Protesters highlight ‘significant flaws’ in gender Bill

Proposed legislation described as ‘surface deep’ amid concerns not all would be covered

Around 200 people attended a rally outside Leinster House today to highlight what they say are significant flaws in the proposed Gender Recognition Bill 2014 currently before the Houses of the Oireachtas.

Cearbhall Turraoin, an organiser with LGBT Noise, said certain groups would not be covered under the proposed legislation, describing the Bill in its current form as "surface deep".

“The Government have developed the legislation to fit the people who most fit their narrative,” he said.

He pointed out that, under the proposed legislation, applicants for legal gender recognition must be single meaning married people “who don’t want a divorce or who don’t qualify for a divorce” would be excluded.


Mr Turraoin added that the proposed Bill might not cover the needs of intersex people (those who cannot be distinctly identified as male or female) and would “automatically exclude” non-binary individuals (those who don’t identify as male or female).

He added that under -16s would be unable to gain recognition while the obligations required of those aged between 16 and 18 are such that “it will take them longer than two years to meet” the requirements .

“The Government is trying to bring in a piece of legislation which is obselete before it has even been enacted.”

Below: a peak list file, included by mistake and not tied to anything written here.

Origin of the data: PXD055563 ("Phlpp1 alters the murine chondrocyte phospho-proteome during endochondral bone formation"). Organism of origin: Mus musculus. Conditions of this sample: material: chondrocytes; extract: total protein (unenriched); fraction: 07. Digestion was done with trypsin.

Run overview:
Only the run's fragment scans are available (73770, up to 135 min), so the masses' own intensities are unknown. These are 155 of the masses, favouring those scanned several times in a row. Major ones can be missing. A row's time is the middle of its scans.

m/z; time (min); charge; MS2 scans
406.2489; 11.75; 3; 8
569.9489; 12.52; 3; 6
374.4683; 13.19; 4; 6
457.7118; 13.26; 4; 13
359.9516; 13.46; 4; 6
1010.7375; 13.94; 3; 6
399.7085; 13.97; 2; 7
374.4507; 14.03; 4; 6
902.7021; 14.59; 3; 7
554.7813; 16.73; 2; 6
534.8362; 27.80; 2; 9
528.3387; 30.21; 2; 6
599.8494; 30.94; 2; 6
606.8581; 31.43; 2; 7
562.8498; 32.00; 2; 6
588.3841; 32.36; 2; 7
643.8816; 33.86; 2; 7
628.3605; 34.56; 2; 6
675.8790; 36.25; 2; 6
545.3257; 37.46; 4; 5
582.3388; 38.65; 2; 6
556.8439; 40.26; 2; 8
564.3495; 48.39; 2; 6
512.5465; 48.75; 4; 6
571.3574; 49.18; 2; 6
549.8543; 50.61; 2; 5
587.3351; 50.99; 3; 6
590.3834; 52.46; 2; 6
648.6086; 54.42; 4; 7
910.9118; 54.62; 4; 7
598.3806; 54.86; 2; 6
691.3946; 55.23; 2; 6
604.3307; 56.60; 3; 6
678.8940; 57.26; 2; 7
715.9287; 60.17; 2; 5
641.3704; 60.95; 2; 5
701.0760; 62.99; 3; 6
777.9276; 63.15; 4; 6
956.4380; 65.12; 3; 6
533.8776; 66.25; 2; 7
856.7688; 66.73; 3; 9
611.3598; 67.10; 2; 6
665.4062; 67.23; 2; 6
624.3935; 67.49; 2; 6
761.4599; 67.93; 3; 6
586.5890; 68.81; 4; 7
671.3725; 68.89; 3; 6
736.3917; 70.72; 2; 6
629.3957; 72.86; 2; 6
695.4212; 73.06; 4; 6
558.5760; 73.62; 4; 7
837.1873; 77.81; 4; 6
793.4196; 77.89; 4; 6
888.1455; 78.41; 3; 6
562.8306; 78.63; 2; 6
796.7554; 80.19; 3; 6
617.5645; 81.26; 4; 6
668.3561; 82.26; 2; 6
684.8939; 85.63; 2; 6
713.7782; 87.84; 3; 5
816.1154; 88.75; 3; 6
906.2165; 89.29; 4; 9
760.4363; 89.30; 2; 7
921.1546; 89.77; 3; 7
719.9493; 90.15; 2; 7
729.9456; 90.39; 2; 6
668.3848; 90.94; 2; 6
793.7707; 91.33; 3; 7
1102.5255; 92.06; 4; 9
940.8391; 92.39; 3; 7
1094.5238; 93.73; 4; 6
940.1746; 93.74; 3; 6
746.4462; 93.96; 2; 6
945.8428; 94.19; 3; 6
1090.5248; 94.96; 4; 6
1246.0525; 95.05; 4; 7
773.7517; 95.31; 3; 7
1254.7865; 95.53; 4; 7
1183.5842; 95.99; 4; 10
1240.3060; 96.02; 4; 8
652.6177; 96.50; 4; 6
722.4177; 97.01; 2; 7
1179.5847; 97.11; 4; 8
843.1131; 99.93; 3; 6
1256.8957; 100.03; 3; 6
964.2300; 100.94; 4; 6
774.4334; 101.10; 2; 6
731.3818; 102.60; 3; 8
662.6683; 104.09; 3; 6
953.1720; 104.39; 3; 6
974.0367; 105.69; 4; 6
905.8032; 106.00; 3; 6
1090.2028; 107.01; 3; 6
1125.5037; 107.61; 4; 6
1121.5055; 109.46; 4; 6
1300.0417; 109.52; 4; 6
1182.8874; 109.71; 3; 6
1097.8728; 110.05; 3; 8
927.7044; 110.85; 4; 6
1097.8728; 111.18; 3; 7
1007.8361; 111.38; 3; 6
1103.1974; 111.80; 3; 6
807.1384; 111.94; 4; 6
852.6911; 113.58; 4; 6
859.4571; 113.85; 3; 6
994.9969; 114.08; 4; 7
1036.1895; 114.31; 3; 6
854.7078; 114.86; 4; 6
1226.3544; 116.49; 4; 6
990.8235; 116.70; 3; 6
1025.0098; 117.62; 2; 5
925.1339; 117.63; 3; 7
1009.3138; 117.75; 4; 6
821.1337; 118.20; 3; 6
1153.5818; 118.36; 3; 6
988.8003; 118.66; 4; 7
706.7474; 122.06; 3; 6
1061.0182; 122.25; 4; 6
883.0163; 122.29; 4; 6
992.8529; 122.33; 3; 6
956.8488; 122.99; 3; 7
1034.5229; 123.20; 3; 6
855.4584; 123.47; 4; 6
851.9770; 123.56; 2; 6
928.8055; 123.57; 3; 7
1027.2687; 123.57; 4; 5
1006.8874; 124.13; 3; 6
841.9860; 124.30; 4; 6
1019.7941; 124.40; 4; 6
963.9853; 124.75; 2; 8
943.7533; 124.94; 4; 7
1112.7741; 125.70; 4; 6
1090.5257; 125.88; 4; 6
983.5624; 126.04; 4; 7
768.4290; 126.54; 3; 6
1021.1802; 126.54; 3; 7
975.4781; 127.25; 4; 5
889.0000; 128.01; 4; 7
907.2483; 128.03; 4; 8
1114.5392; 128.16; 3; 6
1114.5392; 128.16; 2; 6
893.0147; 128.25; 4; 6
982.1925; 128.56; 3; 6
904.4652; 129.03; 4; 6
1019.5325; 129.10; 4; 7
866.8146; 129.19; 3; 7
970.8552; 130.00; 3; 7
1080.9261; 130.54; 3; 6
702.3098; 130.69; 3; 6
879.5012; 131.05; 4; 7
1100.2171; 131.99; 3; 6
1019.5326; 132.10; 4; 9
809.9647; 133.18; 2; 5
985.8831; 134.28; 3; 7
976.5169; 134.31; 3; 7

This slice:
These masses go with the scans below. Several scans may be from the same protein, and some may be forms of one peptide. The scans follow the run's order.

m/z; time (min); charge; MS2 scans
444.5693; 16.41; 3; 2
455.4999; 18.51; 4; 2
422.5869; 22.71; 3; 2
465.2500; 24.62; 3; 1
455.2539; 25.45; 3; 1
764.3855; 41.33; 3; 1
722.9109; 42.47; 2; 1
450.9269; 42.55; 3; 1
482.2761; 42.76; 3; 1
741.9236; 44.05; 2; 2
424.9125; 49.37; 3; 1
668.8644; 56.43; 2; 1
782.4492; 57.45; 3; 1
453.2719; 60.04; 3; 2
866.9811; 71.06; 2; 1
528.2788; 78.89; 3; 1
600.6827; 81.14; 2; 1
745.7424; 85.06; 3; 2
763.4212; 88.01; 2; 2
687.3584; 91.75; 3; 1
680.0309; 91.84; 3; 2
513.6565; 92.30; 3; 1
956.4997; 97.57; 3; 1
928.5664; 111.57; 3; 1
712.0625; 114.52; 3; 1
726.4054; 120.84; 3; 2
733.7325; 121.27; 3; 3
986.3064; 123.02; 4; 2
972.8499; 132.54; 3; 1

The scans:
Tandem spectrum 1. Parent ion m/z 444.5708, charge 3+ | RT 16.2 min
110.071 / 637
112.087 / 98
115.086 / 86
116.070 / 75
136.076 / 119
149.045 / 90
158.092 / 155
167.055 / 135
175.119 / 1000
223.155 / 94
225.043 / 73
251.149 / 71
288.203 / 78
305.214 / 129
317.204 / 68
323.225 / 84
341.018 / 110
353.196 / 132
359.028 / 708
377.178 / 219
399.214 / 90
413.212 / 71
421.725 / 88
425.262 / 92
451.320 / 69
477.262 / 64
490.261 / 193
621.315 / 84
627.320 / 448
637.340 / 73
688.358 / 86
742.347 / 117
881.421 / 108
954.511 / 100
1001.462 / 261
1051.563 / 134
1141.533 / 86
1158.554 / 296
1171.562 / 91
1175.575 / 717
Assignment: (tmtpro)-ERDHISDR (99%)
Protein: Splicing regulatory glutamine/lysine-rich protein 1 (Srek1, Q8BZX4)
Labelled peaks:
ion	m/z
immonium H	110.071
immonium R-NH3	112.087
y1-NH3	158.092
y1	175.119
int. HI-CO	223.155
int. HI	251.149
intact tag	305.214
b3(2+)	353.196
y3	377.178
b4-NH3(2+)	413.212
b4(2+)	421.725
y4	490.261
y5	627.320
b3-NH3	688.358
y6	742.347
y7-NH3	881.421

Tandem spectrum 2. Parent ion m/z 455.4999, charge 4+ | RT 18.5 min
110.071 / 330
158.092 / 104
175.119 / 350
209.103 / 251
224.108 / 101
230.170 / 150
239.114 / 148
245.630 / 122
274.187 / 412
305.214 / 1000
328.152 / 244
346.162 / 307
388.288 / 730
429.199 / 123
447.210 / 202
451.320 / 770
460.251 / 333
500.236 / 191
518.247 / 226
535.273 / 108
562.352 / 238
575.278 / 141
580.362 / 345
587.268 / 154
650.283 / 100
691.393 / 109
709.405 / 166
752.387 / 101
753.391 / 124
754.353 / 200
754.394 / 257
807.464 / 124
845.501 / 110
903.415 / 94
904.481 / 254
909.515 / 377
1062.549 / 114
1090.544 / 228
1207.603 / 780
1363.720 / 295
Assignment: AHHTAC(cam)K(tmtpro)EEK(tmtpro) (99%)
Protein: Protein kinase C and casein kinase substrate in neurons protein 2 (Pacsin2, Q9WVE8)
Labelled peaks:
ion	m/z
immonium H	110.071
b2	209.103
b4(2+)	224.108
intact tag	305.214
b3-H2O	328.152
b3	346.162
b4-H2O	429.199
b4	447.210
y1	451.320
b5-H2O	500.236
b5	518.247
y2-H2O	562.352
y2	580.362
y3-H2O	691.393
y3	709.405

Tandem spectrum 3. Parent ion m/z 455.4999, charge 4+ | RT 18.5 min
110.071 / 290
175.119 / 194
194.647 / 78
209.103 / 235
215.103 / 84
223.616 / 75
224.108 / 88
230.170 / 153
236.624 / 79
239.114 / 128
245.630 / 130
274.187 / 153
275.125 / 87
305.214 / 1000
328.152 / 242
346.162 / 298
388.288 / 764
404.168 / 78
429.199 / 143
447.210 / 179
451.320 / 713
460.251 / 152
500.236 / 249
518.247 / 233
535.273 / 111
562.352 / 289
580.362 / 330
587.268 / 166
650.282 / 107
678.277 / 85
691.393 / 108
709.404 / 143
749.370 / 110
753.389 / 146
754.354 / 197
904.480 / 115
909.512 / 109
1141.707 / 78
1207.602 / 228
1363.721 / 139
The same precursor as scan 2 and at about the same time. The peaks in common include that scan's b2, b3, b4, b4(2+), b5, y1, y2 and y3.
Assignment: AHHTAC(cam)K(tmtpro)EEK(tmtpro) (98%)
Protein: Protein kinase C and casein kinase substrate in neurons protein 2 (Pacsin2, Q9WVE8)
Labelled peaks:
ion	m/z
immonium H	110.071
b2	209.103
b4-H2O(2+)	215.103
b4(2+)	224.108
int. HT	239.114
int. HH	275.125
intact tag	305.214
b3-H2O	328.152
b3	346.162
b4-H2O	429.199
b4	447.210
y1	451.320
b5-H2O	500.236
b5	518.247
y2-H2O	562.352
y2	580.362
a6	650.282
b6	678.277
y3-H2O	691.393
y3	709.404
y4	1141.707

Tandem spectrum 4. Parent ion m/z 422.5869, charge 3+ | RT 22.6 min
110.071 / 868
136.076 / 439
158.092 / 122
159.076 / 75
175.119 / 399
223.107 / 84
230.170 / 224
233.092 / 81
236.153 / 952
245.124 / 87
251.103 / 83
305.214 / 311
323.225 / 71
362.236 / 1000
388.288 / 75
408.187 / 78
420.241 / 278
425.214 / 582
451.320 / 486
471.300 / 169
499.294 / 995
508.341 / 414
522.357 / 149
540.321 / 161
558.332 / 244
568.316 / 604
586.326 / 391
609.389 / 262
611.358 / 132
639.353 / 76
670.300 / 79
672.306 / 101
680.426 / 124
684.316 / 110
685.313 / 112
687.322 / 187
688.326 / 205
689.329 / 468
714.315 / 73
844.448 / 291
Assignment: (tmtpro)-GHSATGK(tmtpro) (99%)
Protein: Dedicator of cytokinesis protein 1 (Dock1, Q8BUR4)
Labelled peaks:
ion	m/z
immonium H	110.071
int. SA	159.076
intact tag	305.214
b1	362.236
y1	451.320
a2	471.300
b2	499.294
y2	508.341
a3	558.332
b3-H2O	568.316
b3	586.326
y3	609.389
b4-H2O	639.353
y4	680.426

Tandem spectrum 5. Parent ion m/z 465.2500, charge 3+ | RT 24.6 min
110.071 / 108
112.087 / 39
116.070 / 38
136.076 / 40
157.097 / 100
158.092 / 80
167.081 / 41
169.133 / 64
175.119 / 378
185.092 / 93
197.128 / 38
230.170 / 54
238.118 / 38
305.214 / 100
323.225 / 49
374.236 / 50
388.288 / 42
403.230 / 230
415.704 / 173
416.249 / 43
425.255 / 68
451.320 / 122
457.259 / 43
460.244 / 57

Victoria Mullen of Transgender Equality Network Ireland (TENI) described the legislation as "an affront to our human rights".

“I won’t be able to avail of this legislation: one, I am married and I don’t want a divorce,” Ms Mullen said.

She added that there was a requirement under the Bill for an endocrinologist or psychiatrist to confirm that the person transitioning to his or her preferred gender fully understands the consequences of his or her decision.

“The insult is being asked to go to a tell me I am who I am. I’ve known since I was three years of age who I am. I don’t need to go to a psychiatrist,” she said.

In 2007 a High Court ruling found that the State was in breach of its obligations under article 8 of the European Convention on Human Rights as it failed to recognise transgender woman Dr Lydia Foy in her female gender and had not provided her with a new birth certificate.